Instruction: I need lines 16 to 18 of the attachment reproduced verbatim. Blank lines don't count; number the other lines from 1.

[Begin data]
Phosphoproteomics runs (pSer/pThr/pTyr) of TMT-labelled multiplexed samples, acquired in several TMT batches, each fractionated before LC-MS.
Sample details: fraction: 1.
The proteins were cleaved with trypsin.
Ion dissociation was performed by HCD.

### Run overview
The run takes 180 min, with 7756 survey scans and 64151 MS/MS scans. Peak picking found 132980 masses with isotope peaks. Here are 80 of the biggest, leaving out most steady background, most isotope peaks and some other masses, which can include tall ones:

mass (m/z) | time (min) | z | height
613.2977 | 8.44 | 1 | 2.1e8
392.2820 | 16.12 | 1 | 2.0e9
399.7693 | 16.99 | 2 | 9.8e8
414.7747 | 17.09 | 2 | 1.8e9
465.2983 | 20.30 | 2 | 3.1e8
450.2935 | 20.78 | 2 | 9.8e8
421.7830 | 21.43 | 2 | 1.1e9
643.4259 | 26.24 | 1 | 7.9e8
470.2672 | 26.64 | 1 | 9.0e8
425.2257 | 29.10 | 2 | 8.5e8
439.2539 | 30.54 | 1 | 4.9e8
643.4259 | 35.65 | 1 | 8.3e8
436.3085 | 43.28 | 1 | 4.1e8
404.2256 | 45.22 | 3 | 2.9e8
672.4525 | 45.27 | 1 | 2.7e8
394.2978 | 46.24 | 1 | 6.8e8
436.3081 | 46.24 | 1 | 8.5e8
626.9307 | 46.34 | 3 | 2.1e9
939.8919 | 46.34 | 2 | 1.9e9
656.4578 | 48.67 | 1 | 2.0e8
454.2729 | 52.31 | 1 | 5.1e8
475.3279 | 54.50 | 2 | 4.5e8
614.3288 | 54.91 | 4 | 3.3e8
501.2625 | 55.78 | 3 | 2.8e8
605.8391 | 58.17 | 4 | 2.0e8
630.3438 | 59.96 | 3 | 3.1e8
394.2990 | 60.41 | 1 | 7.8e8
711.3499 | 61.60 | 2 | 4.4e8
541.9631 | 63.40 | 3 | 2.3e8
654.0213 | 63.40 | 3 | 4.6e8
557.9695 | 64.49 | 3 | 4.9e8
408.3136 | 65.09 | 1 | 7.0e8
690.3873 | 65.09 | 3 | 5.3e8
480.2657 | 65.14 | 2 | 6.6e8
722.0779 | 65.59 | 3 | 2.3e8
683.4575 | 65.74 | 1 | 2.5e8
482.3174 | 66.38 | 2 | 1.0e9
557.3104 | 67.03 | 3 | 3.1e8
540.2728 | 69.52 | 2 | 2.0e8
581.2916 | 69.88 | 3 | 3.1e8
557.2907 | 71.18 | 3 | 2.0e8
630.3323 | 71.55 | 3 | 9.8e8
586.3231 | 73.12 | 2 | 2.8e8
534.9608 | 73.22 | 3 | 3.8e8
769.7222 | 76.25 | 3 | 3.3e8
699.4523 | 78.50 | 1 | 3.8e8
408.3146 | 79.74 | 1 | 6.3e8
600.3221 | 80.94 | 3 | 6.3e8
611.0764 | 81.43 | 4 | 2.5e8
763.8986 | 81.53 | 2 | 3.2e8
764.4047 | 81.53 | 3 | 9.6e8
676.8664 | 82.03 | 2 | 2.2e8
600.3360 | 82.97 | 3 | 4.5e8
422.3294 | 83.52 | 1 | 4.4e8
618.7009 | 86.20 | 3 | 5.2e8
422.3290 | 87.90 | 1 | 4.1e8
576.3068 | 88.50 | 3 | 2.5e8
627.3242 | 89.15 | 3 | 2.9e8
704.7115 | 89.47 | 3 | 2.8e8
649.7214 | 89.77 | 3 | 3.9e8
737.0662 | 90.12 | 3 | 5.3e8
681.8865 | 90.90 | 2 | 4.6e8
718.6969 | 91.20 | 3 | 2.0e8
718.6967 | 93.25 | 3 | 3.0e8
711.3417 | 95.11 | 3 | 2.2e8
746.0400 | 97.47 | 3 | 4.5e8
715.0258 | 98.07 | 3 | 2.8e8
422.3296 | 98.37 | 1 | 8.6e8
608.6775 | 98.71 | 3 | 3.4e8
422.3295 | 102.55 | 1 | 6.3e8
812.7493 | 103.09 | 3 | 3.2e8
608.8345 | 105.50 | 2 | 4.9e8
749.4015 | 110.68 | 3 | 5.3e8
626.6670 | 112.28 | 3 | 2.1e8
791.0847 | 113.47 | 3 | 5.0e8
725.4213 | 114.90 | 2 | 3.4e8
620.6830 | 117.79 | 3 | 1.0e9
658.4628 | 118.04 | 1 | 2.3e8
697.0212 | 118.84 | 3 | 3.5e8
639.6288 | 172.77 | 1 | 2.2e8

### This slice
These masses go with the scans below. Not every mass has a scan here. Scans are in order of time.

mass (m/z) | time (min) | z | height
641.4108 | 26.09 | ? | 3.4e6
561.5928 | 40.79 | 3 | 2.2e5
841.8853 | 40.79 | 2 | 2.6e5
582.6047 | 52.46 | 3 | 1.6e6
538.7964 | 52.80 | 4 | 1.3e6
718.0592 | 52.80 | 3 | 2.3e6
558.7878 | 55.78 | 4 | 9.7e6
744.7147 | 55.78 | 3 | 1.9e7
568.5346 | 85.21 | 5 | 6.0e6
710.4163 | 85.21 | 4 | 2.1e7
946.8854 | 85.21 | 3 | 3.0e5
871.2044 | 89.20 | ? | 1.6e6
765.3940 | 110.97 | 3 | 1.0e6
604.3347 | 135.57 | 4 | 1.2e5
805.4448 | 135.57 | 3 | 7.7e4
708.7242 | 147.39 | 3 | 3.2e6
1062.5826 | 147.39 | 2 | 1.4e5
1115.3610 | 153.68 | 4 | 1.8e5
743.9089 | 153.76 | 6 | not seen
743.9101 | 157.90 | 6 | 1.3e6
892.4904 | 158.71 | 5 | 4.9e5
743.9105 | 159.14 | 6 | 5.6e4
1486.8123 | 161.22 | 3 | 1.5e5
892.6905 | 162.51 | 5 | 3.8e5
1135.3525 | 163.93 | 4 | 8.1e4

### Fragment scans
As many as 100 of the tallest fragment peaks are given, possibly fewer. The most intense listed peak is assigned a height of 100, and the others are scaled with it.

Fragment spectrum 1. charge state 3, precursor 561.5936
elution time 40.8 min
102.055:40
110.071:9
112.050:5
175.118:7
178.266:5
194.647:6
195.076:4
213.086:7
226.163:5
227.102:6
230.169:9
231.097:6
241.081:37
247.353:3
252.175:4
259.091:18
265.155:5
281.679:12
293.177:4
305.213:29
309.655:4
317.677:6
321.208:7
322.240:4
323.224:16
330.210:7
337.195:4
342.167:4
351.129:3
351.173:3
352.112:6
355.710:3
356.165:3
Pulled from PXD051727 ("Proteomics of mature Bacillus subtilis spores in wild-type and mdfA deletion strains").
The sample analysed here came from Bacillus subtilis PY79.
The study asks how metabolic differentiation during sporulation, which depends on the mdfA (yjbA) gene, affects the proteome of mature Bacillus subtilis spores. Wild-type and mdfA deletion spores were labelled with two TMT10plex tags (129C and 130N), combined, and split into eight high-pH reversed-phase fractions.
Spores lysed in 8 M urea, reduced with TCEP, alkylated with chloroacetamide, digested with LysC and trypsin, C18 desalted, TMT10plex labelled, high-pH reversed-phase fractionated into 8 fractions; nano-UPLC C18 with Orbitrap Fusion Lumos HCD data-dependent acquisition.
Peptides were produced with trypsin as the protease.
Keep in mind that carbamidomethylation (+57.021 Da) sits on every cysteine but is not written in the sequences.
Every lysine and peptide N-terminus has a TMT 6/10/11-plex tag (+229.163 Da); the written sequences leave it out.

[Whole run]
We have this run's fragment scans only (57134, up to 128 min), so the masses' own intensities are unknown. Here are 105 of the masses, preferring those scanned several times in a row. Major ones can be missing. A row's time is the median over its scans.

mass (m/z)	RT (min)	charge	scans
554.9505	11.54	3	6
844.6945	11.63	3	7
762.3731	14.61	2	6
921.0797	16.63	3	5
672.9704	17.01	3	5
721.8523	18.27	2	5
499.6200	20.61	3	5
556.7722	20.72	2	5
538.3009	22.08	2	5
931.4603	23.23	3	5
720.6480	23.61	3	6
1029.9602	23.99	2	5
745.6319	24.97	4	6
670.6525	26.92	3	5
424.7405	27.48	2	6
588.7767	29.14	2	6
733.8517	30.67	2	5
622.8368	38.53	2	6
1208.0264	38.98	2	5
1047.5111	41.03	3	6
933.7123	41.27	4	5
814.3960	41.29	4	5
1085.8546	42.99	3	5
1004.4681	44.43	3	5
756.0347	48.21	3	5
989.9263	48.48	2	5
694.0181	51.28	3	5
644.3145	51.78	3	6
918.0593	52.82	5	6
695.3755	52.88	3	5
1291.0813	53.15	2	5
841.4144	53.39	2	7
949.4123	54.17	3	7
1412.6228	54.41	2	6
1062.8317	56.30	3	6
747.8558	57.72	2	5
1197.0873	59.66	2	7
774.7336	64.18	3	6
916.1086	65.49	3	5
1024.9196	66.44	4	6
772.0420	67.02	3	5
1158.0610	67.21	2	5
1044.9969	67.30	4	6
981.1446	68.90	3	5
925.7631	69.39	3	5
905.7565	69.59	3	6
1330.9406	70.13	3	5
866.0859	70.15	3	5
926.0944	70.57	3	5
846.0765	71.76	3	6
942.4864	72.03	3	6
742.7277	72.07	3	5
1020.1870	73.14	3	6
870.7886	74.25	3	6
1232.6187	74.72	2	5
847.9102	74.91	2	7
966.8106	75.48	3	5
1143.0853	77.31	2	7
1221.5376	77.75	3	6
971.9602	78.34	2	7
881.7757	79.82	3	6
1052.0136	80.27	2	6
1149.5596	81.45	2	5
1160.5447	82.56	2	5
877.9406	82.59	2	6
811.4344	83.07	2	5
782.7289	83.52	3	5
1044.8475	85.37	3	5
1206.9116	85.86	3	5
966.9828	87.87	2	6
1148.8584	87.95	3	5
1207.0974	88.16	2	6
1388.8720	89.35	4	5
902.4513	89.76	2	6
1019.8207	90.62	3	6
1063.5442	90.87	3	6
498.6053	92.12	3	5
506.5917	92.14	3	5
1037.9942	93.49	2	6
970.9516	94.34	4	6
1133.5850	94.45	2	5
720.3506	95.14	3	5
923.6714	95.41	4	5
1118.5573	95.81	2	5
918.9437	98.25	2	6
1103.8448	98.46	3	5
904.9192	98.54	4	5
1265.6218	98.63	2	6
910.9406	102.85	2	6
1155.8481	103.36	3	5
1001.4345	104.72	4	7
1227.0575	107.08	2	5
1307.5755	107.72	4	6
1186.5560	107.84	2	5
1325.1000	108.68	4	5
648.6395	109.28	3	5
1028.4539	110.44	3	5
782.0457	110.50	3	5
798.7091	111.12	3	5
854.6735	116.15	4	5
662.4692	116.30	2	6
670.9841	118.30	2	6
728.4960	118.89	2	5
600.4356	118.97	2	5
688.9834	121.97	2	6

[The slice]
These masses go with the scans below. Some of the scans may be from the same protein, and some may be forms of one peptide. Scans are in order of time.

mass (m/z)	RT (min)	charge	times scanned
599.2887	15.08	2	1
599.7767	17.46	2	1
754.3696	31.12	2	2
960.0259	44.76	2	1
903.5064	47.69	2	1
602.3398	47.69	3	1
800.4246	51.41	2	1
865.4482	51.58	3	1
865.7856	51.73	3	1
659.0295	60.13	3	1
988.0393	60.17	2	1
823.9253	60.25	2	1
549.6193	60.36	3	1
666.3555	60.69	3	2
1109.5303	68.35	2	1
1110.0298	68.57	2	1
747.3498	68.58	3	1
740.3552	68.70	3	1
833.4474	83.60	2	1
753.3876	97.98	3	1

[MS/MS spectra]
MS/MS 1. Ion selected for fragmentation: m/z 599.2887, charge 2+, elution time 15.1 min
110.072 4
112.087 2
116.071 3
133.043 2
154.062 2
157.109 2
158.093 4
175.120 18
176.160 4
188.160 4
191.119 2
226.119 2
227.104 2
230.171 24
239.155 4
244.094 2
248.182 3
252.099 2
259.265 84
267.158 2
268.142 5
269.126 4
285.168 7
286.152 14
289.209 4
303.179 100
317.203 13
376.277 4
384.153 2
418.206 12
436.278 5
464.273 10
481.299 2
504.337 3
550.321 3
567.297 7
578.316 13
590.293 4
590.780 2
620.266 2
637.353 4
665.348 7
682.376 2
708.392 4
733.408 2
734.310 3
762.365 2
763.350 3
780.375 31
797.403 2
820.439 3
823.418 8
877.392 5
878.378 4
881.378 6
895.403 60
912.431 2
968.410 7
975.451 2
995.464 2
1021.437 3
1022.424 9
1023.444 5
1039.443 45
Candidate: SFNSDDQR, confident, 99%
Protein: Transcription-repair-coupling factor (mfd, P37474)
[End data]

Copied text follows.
470.2672 | 26.64 | 1 | 9.0e8
425.2257 | 29.10 | 2 | 8.5e8
439.2539 | 30.54 | 1 | 4.9e8